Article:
Five self-help books that may benefit the happiness-challenged

There are enough books on how to be happy to make those desperately searching for the key to a fulfilled life feel thoroughly stressed. So with your sanity in mind, Ben East wades through the very latest tomes on the subject for five of the best. newslide The Happiness Equation (2016) Neil Pasricha; Dh62 Pasricha […]

There are enough books on how to be happy to make those desperately searching for the key to a fulfilled life feel thoroughly stressed. So with your sanity in mind, Ben East wades through the very latest tomes on the subject for five of the best.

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The Happiness Equation (2016)

Neil Pasricha; Dh62

Pasricha shot to fame with the bestselling Book Of Awesome series, the success of which encouraged the Toronto blogger (and now well-being speaker and consultant) to set up the slightly scary sounding Institute for Global Happiness – and write this new book. He sets out his nine secrets to happiness in a quest to try to change the way we think about family, work and time – some of which include never retiring (boo), focusing on internal goals and prioritising rather than multitasking. As Pasricha enthusiastically puts it: this book is less about the observation of awesome, more the application of it.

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How To Have a Good Day (2016)

Caroline Webb; Dh56

Webb was a former partner at management consultancy McKinsey, so perhaps naturally, her pursuit of happiness is focused on where most of us spend our days – at work. Interestingly she uses the latest thinking in psychology and neuroscience in a practical way to suggest “science-based tweaks” to how we approach the working day. There’s crossover with Pasricha in that she also believes prioritising is far more useful than trying to do everything at once. You’ll be pleased to learn she also feels regular “pit stops” are really important to a fulfilling workday rather than working ourselves to the bone. Time for a tea break …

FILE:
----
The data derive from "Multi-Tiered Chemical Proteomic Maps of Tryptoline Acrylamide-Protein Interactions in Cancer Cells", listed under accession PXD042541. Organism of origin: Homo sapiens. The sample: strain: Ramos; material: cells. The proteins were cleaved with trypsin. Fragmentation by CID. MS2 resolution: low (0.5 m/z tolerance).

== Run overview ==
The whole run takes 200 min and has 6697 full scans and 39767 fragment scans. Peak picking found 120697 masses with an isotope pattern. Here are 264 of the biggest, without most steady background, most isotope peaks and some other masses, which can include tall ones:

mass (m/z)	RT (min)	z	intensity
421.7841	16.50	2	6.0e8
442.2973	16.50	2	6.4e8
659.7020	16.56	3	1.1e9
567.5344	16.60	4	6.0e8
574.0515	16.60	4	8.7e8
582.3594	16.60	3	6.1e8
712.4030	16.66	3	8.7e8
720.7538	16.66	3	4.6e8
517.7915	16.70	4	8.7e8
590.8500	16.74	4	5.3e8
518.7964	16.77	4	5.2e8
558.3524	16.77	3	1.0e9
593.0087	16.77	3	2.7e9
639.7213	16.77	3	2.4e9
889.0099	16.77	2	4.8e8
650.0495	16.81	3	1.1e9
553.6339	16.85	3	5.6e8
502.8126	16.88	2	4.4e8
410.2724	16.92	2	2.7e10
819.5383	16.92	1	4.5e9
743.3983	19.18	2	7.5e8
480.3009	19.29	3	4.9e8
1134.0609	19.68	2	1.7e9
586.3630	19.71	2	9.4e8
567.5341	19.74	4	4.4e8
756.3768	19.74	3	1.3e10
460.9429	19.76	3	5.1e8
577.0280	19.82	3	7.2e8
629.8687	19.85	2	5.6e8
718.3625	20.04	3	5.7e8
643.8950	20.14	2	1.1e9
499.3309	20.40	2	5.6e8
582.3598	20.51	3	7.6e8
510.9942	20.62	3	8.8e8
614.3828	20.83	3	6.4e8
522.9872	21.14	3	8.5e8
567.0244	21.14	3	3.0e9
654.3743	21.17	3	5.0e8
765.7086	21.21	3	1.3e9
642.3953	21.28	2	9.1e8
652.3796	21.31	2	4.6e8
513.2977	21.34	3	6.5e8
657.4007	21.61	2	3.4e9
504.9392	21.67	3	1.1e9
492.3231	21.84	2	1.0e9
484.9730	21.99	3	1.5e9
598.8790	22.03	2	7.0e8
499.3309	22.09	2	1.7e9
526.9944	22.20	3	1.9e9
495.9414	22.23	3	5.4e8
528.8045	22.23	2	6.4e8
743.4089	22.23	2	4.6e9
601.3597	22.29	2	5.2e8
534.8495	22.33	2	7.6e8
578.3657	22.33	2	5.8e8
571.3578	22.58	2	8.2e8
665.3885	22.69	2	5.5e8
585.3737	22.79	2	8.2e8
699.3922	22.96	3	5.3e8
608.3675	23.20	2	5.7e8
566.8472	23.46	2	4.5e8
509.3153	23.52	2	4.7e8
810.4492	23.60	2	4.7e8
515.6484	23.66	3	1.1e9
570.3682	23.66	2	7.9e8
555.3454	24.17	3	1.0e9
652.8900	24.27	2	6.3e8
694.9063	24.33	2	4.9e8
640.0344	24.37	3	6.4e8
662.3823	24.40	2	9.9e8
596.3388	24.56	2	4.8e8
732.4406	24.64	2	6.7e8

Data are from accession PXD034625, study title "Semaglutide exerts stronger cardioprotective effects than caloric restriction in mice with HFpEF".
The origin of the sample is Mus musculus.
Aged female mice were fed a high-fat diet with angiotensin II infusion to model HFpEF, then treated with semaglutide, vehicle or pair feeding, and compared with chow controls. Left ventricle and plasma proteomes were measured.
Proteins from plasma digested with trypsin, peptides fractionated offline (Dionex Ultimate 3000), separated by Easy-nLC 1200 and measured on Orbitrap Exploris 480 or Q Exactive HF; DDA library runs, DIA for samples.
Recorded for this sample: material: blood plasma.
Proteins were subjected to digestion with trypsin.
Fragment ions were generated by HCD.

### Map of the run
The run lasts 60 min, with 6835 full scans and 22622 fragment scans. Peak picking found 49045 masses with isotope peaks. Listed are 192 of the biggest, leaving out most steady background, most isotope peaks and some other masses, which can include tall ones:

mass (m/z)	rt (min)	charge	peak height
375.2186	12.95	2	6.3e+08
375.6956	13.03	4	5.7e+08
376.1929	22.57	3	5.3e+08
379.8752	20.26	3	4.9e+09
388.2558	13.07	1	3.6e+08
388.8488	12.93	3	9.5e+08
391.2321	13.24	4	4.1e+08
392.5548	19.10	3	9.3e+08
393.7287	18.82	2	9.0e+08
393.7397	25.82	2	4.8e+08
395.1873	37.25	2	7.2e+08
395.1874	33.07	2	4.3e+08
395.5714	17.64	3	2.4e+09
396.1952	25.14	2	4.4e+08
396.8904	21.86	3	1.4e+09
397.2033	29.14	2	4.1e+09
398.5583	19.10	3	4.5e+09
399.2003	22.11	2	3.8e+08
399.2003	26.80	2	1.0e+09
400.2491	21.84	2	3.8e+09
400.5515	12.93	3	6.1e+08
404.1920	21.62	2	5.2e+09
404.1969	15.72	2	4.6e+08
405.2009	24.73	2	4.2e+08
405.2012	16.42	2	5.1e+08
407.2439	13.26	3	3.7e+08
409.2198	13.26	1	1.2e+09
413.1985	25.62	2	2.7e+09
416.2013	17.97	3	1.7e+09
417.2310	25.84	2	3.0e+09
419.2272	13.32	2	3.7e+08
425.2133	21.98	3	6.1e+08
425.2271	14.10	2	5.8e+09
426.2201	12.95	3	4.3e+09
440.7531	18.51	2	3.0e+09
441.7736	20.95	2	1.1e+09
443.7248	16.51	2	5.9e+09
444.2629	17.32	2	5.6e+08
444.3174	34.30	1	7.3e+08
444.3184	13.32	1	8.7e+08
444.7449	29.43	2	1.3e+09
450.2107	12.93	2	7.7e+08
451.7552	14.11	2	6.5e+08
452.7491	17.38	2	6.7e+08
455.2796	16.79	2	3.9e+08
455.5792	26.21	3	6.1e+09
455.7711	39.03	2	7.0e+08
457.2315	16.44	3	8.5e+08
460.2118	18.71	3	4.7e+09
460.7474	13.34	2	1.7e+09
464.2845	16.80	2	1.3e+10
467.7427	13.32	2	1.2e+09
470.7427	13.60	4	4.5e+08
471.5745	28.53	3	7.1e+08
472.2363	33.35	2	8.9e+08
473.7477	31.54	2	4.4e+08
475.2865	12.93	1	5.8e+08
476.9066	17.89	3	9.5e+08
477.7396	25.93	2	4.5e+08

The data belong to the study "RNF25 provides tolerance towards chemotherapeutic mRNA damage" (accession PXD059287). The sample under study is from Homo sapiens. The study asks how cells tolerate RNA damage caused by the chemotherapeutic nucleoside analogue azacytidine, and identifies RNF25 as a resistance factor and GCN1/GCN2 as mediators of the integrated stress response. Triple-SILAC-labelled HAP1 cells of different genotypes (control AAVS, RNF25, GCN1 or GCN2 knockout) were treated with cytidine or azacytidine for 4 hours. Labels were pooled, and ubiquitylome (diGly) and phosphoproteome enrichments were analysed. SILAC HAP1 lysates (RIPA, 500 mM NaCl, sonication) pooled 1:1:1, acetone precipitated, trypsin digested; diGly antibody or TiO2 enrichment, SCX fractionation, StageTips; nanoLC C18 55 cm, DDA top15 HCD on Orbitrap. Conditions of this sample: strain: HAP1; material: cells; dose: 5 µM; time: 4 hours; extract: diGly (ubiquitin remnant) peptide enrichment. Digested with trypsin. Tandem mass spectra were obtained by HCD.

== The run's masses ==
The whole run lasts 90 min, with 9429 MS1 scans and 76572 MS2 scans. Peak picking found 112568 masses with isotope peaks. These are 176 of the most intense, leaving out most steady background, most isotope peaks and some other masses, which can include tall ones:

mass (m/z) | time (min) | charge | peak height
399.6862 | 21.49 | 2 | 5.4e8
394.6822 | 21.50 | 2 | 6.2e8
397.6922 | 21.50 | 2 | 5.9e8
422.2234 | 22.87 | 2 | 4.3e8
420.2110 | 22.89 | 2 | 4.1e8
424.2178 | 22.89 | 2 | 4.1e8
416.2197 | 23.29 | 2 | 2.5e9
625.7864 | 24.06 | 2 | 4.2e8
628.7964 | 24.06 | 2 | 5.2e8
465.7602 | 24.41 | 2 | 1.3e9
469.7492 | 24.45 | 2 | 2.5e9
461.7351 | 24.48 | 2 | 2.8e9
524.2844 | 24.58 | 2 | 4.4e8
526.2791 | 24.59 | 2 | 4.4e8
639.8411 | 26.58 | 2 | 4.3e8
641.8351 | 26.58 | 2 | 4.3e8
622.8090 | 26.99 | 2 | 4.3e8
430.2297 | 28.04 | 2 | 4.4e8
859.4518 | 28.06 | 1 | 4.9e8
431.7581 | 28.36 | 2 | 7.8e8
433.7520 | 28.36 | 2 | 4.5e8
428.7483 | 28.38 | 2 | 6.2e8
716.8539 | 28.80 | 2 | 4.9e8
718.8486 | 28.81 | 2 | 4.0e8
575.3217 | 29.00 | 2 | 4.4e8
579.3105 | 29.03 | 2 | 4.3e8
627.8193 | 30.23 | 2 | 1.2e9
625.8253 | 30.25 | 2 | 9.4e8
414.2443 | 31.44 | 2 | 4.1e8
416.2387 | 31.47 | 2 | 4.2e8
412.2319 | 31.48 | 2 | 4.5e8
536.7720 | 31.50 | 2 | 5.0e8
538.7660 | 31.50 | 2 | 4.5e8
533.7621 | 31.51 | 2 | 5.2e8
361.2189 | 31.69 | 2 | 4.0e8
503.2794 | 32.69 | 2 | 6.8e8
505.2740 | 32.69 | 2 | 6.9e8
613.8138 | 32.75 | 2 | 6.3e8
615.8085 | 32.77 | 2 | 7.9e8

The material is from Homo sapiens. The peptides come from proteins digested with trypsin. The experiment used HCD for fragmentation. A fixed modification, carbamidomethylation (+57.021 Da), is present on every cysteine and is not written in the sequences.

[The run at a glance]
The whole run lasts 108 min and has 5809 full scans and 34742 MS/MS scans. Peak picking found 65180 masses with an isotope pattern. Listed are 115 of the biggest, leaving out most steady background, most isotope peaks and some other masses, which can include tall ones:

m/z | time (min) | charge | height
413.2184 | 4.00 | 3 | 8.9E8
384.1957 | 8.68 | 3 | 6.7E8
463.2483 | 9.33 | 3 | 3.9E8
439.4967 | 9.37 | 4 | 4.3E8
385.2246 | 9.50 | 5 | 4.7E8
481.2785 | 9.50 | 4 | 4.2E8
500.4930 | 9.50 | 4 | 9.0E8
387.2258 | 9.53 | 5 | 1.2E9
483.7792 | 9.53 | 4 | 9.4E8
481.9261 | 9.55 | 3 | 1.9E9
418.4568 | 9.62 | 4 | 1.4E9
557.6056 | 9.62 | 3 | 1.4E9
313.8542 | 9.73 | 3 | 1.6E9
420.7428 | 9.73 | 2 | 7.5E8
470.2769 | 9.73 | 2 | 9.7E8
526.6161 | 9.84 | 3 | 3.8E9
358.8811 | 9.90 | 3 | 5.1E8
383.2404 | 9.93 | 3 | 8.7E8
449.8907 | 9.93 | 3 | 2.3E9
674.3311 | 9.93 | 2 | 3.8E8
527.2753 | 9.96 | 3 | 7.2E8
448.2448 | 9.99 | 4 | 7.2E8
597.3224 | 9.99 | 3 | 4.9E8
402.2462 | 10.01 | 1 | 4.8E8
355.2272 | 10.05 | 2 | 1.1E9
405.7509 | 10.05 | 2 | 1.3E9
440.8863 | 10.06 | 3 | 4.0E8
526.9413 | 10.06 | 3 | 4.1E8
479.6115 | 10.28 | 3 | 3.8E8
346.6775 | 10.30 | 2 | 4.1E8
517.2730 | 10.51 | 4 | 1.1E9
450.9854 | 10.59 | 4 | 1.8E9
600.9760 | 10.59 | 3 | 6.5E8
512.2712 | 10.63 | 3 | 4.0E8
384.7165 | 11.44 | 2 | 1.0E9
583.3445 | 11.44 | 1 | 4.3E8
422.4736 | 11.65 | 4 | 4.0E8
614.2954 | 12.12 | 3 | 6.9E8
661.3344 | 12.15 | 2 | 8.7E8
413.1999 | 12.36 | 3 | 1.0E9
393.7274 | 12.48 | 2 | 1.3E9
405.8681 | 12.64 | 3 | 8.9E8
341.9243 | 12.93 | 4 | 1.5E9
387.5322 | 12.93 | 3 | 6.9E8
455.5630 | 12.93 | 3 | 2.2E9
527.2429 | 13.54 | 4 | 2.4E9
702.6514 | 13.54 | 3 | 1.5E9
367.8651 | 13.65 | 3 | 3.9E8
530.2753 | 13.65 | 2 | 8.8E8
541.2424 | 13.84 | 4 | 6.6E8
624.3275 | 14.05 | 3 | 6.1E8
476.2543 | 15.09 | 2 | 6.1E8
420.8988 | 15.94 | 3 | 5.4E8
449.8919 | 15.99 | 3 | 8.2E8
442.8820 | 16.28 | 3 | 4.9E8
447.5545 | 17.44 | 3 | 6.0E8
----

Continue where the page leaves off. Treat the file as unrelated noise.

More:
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Happiness By Design (2015)

Paul Dolan; Dh50

Published in paperback last year, Dolan’s best-selling guide to “finding pleasure and purpose in everyday life”, has become something of a modern classic. A professor at the London School of Economics and sometime “well-being adviser” for the British government, Dolan argues that we pay far more attention to what we think should make us happy – a bigger house, better car and so on – than we do the daily activities that actually give us pleasure. Amusingly, earlier this year he told those suffering midlife blues that the worst thing they could do was buy a self-help book. But they should try this one. 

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Live Happy: Ten Practices For Choosing Joy (2016)

Deborah K Heisz; Dh56

Dolan would no doubt balk at Live Happy – an American media empire that includes a magazine, website and podcast and “empowers people to choose happiness every day”. It is the absolute epitome of the more sentimental elements of the self-help publishing industry. But Live Happy‘s new book, out this month, will undeniably find a huge audience given that its premise – that easy, everyday acts lead to “lifelong joy and fulfilment” – is bolstered by real-life inspirational stories from the likes of Jason Mraz, Alanis Morissette and the actress Laura Benanti. There is some science surrounding positive psychology here too – but Live Happy is unashamedly populist. 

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The Happiness Track by (2016)

Emma Seppala, Dh61

Deborah K Heisz actually talked to Seppala about The Happiness Track for a recent Live Happy podcast. The Science Director of Stanford University’s Center for Compassion and Altruism Research is definitely the woman to turn to if you want to get into the nitty-gritty of the science of happiness. If the book’s subtitle is slightly aggressive – employing happiness to “accelerate success” – her argument is that being overly careerist won’t actually lead to much if we overlook the importance of fulfilment to a satisfying professional career. There’s loads of practical advice about applying her findings to everyday life.

Source: art & life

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